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How I Turned Uneasiness and Dread Into Catalysts For Personal Exploration

To be human is to feel uneasiness or even dread. But not all humans allow themselves the self-awareness to recognize painful experiences and use those experiences as a catalyst for personal exploration and to make decisions that are good for them and only them.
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Appalachian Trail sign marking the distance to Clingmans Dome. At over 6,000 ft. Clingmans Dome is the highest point of the Appalachian Trail. Great Smoky Mountains National Park. Gatlinburg, Tennessee.
Appalachian Trail sign marking the distance to Clingmans Dome. At over 6,000 ft. Clingmans Dome is the highest point of the Appalachian Trail. Great Smoky Mountains National Park. Gatlinburg, Tennessee.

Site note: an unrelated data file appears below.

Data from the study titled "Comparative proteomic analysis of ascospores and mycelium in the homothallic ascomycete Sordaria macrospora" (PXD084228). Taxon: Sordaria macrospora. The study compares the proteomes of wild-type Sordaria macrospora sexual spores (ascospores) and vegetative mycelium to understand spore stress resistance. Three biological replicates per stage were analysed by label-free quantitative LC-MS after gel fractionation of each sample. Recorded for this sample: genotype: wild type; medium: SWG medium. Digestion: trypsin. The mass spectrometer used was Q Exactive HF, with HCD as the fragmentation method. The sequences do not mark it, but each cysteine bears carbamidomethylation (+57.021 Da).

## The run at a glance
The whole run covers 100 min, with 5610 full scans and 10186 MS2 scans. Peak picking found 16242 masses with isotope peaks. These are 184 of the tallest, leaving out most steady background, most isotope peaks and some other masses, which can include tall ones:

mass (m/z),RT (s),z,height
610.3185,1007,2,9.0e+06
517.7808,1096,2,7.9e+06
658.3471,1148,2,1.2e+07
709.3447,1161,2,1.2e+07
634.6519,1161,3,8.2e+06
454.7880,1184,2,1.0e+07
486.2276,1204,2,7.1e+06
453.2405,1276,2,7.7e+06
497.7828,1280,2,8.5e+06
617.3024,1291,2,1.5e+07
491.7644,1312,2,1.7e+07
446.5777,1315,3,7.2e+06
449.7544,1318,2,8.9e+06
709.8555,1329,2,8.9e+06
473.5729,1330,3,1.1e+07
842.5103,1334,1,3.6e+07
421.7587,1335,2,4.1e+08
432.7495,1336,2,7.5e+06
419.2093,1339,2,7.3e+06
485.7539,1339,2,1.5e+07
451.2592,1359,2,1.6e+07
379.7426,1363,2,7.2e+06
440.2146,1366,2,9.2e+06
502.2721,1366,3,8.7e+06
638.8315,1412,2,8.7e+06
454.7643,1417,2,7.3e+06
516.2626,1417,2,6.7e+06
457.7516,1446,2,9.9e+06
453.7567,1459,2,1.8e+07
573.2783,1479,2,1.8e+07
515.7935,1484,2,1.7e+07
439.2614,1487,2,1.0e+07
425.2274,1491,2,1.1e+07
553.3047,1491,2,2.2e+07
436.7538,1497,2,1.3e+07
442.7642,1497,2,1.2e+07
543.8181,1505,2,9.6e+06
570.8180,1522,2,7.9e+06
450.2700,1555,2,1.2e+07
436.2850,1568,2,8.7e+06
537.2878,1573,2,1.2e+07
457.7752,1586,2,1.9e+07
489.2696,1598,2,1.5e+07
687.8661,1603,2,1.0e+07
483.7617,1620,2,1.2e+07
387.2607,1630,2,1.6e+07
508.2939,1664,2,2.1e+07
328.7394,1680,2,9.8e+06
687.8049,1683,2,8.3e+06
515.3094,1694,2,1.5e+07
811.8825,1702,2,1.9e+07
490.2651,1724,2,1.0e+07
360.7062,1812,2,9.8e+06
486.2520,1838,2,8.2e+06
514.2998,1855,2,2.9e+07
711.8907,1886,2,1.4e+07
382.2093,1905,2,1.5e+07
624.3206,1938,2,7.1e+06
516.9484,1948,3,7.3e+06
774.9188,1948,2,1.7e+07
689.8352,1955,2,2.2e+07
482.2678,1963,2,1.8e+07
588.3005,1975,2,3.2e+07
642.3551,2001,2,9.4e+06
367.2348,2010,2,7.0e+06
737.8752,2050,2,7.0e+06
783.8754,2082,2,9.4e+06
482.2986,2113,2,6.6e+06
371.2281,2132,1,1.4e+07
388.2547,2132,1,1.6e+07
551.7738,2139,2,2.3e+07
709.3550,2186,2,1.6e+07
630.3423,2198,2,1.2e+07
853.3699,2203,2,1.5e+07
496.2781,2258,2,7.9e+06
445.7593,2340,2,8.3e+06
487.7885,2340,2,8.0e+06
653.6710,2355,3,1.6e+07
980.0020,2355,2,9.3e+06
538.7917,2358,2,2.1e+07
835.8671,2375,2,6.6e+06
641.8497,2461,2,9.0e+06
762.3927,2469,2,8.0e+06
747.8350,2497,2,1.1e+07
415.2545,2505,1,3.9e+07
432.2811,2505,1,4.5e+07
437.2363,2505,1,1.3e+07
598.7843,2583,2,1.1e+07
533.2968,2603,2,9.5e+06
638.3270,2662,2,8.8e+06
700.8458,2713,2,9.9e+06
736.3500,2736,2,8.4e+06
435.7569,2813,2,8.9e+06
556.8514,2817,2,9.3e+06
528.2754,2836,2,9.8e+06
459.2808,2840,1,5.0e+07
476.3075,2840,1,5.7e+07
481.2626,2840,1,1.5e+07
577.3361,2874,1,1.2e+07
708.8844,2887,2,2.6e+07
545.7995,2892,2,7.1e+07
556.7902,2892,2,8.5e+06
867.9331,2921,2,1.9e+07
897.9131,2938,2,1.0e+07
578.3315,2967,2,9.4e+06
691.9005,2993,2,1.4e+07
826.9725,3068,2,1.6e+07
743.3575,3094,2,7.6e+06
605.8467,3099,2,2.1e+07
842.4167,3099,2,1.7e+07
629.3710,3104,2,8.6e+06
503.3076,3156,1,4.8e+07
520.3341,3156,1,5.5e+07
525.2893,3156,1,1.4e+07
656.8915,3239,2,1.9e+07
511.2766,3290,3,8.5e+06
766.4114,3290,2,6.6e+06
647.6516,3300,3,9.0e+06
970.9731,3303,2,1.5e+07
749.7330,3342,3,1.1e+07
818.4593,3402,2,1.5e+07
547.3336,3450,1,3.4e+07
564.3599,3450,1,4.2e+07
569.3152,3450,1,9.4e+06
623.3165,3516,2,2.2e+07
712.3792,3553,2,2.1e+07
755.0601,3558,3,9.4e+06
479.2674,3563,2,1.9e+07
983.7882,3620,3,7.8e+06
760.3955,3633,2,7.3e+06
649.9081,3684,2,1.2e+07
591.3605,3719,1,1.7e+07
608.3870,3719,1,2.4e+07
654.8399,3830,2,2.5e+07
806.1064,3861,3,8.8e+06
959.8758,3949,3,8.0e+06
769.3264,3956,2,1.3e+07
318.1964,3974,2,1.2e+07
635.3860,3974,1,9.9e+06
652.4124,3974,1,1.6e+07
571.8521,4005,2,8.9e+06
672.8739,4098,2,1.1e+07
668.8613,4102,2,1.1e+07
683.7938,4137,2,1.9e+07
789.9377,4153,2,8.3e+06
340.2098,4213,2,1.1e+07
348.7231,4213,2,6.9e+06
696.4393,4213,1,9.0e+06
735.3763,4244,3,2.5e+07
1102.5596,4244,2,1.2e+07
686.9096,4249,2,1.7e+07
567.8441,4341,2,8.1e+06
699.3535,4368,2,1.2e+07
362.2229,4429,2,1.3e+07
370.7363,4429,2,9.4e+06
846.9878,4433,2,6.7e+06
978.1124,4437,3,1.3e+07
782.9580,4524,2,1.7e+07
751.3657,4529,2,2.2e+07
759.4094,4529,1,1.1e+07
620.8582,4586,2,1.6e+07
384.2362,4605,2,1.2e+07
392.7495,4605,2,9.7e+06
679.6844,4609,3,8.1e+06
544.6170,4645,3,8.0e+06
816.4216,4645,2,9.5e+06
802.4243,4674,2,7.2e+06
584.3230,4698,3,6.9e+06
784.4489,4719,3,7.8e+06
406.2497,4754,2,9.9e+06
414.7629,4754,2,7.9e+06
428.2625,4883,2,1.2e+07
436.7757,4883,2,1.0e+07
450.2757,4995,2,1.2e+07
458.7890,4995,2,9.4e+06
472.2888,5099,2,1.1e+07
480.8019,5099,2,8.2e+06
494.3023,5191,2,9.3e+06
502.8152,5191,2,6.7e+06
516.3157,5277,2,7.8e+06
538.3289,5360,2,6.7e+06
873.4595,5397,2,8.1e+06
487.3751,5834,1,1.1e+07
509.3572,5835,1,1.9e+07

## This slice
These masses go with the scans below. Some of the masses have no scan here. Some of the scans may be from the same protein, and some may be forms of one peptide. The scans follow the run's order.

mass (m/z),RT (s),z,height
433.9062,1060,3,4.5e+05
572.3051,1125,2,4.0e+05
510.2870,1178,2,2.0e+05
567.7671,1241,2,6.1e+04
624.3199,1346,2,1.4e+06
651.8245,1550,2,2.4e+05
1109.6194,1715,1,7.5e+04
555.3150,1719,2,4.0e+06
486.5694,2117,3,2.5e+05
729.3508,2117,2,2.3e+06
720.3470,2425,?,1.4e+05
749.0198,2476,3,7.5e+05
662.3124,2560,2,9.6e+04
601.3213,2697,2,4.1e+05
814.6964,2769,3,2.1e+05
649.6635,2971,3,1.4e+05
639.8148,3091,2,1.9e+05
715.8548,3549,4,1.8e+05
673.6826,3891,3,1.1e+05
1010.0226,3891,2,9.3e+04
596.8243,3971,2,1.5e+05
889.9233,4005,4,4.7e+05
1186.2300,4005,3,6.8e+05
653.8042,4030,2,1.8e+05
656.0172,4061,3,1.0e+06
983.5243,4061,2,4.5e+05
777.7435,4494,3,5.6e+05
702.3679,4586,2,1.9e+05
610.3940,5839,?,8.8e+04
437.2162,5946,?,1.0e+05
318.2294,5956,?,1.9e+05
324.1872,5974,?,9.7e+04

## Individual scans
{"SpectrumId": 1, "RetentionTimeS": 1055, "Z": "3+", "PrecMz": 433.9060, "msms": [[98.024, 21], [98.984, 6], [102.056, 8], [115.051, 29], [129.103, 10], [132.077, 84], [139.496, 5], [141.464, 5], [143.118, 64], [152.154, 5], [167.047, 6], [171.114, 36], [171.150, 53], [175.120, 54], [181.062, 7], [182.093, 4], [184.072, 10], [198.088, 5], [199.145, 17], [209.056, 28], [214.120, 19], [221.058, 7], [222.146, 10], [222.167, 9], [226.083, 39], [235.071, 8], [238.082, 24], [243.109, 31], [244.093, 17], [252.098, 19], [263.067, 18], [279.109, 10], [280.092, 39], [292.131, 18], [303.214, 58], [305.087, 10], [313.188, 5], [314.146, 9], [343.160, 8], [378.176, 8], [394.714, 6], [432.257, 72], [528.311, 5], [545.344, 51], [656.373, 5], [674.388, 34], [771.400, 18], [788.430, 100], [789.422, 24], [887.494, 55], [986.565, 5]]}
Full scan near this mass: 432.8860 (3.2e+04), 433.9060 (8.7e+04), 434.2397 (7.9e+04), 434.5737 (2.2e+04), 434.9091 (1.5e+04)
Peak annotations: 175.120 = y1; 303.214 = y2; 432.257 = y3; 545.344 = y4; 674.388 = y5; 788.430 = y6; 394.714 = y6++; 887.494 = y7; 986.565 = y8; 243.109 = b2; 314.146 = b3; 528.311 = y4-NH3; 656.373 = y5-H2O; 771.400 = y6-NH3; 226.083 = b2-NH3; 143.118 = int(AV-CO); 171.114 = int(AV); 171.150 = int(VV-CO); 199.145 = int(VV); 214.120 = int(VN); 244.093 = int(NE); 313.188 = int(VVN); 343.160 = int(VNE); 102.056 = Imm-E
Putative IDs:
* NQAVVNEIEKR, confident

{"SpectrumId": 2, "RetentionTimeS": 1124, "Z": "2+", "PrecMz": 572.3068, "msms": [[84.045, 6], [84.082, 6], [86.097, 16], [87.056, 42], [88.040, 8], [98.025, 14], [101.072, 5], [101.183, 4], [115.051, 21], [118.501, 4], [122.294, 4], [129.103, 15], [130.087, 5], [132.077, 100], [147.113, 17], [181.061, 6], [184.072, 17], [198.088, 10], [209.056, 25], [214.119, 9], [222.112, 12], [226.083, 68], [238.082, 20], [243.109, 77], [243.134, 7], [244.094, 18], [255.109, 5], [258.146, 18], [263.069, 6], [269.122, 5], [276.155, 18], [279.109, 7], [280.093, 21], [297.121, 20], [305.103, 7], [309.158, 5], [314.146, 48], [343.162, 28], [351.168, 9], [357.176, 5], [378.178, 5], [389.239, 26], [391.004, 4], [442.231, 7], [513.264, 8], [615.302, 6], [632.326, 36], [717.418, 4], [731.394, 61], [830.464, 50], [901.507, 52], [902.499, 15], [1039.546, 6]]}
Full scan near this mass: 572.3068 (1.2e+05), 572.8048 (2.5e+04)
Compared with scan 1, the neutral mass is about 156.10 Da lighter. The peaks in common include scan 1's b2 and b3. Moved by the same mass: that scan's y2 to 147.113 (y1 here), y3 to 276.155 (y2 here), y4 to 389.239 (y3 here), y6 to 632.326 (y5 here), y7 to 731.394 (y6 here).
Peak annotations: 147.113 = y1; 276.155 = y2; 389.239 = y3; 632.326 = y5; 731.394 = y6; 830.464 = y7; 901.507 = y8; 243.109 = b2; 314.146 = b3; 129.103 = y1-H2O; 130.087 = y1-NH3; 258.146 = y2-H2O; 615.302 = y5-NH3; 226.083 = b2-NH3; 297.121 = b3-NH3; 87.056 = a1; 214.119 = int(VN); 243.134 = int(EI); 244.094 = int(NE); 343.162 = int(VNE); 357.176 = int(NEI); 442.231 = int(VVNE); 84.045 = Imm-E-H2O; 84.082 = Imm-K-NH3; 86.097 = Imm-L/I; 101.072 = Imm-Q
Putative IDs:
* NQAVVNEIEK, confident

When to Jump is a curated community featuring the ideas and stories of people who have made the decision to leave something comfortable and chase a passion.

At first it was 5 million steps...then 500,000...then 50,000...and then it was only 5. I passed through the table lands, filled my water bottle up for the final time at Thoreau Springs. I touched the sign signifying the end of my journey. I had just finished hiking the Appalachian Trail, traveling 2,185 miles on foot from Georgia to Maine. My jump was a long walk: away from what others wanted for me, and closer to what I wanted for myself.